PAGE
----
to renew their residence permit automatically for periods of at least six months while they are genuinely seeking employment;

18.  Calls on the Council, in this respect, to resume without further delay its consideration of the three proposals by the Commission on this subject designed to improve the free movement of workers and their families within the Community (COM(1998) 394 )(2) ;

Status of migrant workers under employment legislation

19.  Calls on Member States to carry out the improvement and modernisation essential for social protection in the EU so as to halt the penalisation of migrant workers and posted workers arising from:

non-recognition of certain pension schemes between Member States and difficulties of transferring acquired rights;
the restrictive character of the conditions imposed for the acquisition of supplementary pension rights (long periods during which no pension is payable);
fiscal problems associated with the acquisition of pension rights in numerous Member States;
difficulties relating to the transfer of early retirement benefits paid from a certain age to workers who are not employed in any form;

Family status in the host country

20.  Considers that family reunification must be simplified and facilitated, as it is a vital factor making for integration in the host country; calls on the Commission and Member States, when revising legislation on this subject, to decide:

that the spouse of a resident student or retired person or, if the law of the Member State concerned treats the situation of unmarried couples as married couples, the unmarried partner with whom the person reuniting the family has a lasting relationship should have a genuine autonomous right of residence conferred upon them on the same terms, as regards resources, as upon the resident student or retired person;
that in the event of divorce or decease of the person who obtained the residence permit, members of his or her family should have the right to take up or continue to undertake employment or self-employment;
that the previous provisions should also apply, on the same terms, to members of the family of a Community national originating in a third country and, in general, that visa formalities should be eased or abolished;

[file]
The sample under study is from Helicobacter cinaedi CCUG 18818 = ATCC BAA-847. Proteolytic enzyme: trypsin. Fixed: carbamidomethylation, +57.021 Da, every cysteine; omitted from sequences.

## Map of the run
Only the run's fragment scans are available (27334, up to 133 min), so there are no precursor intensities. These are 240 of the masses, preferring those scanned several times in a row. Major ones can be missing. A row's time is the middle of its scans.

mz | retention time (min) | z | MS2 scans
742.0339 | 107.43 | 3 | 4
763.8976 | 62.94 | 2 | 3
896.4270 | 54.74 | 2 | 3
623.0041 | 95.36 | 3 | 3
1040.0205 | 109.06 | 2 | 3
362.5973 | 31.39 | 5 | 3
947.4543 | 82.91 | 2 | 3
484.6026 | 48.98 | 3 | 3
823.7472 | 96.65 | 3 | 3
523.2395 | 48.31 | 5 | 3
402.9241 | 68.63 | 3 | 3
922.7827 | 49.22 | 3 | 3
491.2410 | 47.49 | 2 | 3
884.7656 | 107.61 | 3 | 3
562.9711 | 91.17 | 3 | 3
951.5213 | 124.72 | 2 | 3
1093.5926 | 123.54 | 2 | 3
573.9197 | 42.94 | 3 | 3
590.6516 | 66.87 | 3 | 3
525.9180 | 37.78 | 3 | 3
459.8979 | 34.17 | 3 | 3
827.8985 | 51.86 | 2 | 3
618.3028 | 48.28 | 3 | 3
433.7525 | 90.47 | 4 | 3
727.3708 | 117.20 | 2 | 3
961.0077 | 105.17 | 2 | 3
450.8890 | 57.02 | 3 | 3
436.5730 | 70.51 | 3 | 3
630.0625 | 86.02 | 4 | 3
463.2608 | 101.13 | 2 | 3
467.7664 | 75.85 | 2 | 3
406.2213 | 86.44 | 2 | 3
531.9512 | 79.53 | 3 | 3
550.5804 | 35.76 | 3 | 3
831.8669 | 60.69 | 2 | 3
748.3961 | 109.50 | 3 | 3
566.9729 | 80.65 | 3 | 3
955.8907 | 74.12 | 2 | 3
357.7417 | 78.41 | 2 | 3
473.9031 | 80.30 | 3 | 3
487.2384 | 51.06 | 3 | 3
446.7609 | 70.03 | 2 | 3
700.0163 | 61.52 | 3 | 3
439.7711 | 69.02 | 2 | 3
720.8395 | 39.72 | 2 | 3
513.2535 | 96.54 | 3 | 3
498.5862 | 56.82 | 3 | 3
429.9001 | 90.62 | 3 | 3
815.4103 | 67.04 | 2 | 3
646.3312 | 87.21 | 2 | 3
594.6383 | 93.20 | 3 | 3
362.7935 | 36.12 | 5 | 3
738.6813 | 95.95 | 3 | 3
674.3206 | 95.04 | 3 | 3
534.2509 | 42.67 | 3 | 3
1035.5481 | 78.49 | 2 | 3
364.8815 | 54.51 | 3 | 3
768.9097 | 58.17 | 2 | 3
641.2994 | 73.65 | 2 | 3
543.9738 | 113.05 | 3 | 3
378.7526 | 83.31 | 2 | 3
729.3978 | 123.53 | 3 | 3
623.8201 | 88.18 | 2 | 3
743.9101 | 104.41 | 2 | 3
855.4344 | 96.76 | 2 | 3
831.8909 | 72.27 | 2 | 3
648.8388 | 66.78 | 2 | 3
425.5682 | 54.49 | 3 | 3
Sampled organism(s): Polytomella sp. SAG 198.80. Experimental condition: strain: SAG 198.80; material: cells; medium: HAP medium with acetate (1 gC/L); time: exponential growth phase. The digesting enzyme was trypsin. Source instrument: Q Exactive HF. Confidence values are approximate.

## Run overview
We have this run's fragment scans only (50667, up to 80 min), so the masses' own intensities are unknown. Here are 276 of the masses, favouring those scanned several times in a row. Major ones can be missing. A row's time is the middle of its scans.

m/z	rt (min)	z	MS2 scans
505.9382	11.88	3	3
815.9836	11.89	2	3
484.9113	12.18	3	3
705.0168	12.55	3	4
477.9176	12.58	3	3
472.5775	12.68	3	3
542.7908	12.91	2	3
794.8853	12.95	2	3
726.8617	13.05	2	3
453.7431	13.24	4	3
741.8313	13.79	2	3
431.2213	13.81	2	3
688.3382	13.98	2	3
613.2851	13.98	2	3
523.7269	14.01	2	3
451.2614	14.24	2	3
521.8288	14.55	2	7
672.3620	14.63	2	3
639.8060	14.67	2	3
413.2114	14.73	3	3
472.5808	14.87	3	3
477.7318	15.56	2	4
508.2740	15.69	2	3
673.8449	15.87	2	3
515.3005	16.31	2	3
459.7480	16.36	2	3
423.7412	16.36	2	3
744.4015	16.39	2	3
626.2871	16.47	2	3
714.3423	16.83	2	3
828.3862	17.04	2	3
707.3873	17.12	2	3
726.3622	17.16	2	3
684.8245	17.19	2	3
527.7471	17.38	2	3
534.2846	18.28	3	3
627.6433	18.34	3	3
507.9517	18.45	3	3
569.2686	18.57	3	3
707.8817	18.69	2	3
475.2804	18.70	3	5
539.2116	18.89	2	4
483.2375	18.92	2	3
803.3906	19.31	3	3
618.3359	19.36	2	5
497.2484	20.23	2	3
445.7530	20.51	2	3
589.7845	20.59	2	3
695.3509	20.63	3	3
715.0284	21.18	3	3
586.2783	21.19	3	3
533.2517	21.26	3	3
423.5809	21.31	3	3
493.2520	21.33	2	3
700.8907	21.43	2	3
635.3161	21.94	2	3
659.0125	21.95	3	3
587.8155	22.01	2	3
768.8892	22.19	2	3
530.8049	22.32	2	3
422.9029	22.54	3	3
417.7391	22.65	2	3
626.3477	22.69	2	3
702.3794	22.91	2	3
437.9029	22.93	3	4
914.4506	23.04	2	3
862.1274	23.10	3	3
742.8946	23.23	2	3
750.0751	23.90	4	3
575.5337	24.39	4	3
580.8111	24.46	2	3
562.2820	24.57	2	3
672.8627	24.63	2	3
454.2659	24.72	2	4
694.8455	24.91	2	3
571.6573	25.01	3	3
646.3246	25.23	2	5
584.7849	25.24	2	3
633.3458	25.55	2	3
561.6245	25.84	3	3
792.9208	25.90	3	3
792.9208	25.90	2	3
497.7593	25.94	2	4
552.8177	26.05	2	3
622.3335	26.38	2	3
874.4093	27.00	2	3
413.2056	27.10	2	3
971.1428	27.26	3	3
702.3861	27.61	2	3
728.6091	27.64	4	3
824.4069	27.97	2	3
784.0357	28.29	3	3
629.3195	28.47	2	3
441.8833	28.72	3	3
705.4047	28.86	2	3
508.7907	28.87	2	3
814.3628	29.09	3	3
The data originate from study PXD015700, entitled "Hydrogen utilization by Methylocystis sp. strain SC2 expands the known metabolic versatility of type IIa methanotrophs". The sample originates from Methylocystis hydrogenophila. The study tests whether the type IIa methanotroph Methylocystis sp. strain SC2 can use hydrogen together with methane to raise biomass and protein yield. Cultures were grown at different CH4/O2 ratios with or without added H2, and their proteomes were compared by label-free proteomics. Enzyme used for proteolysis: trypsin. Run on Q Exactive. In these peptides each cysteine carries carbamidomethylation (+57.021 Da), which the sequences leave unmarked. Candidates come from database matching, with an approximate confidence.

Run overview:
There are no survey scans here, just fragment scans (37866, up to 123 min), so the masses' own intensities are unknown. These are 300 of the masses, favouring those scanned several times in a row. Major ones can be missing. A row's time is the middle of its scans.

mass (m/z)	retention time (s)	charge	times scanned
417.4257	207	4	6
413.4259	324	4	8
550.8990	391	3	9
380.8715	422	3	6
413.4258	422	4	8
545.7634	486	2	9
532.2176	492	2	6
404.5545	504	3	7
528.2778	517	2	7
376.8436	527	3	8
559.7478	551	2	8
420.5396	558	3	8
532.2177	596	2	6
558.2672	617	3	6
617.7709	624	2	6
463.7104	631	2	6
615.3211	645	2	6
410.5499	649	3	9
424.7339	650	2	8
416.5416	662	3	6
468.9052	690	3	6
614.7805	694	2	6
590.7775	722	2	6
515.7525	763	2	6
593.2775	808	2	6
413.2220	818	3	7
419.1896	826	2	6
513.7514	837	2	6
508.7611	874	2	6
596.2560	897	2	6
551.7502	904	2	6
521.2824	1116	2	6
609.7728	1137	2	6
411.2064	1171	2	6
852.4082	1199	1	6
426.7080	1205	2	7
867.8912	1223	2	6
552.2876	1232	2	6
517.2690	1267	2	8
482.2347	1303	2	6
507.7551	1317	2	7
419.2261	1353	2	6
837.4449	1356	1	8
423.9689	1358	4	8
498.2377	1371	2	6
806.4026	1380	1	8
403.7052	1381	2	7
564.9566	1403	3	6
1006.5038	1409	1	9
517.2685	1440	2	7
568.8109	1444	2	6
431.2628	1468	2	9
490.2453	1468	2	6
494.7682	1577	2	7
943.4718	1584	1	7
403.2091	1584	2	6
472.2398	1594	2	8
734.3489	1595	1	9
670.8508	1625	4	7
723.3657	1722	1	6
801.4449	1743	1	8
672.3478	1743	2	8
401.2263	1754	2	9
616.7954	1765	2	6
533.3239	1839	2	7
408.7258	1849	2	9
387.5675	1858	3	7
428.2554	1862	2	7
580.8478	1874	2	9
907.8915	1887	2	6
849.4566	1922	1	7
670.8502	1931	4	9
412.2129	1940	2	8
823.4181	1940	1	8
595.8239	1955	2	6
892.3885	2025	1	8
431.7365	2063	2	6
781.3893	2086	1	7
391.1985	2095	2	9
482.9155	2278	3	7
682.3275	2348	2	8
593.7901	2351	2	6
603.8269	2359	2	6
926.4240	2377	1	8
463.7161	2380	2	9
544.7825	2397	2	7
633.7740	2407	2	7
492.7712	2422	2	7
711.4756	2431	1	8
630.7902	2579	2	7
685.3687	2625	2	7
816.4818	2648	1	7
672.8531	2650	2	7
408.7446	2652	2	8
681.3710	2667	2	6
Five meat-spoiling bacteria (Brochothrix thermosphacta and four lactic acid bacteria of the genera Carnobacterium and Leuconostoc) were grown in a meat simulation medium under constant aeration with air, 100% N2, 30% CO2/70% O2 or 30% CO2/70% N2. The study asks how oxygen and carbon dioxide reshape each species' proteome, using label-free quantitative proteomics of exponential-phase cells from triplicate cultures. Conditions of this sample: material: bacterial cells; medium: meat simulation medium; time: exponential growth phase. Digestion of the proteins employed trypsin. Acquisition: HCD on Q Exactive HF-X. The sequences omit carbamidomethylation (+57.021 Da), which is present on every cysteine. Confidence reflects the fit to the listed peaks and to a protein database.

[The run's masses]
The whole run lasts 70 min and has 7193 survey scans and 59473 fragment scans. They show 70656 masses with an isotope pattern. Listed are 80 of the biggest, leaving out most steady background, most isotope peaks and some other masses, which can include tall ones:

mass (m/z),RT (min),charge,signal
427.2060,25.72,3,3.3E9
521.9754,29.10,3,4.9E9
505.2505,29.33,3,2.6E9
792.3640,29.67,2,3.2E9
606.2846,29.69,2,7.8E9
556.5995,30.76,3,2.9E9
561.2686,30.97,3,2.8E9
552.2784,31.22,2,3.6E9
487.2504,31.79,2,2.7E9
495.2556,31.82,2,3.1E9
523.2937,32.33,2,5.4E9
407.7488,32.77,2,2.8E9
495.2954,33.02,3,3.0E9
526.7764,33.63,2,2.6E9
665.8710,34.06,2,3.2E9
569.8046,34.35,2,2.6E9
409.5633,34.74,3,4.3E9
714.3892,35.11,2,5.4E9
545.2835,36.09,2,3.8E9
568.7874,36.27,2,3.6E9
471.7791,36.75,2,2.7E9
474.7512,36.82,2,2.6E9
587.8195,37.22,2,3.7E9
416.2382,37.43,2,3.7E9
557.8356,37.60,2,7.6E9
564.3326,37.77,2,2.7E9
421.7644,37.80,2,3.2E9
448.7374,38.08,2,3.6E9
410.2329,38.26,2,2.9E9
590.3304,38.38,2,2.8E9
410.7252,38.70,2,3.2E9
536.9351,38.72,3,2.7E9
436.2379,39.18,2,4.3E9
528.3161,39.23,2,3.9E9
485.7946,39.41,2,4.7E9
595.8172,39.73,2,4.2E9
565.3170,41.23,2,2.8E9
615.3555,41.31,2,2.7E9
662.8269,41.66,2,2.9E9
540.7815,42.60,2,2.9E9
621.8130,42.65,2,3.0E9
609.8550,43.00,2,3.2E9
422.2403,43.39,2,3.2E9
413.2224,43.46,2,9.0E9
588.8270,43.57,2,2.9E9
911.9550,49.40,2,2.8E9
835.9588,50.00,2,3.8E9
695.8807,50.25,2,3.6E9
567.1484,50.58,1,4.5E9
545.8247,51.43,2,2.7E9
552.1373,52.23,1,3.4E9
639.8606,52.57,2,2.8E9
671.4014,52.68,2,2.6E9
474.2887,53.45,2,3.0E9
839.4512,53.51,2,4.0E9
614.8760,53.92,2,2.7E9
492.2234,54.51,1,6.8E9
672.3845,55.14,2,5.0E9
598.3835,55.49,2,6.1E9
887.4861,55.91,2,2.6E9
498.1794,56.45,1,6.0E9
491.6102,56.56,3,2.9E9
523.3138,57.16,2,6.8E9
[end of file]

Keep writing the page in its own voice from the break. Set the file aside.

Economic, social and cultural context of the right of residence of migrants

21.  Considers that the practical exercise of the right of movement and residence presupposes a thorough improvement of the social context (equality of treatment with regard to social and fiscal advantages, greater transparency of the employment market, a greater role for the EURES network), the educational context (access to education and training) and the cultural context (language learning) of migrants and their families; draws attention once more to its request for the introduction of a border impact assessment (the Europe test), to measure the impact of new or amending legislation concerning tax and social security policy on the situation of workers and their families who work in a Member State other than the one in which they live;

22.  Considers that steps should be taken to allow the free movement of legally resident third country nationals who have lived within the EU for a period of five years or more;

23.  Observes likewise that the European citizens concerned are inadequately informed as to their rights and the means of redress open to them, and that this situation should be remedied, particularly by means of better training of the national administrative staff concerned and information campaigns; calls explicitly for a continuation of the support for the initiatives of NGOs concerning complaint procedures in respect of free movement, legal support for complaint procedures and cataloguing the most frequent complaints, with guarantees of the financial resources required;

24.  Urges the Commission to speed up its internal procedures so as to stop more quickly the breaches of Community law;

o   o

25.  Instructs its President to forward this resolution to the Council, the governments of the Member States and the Commission.

(1) OJ C 292, 21.9.1998, p. 145.
(2)OJ C 344, 12.11.1998, pp. 9, 12 & 16.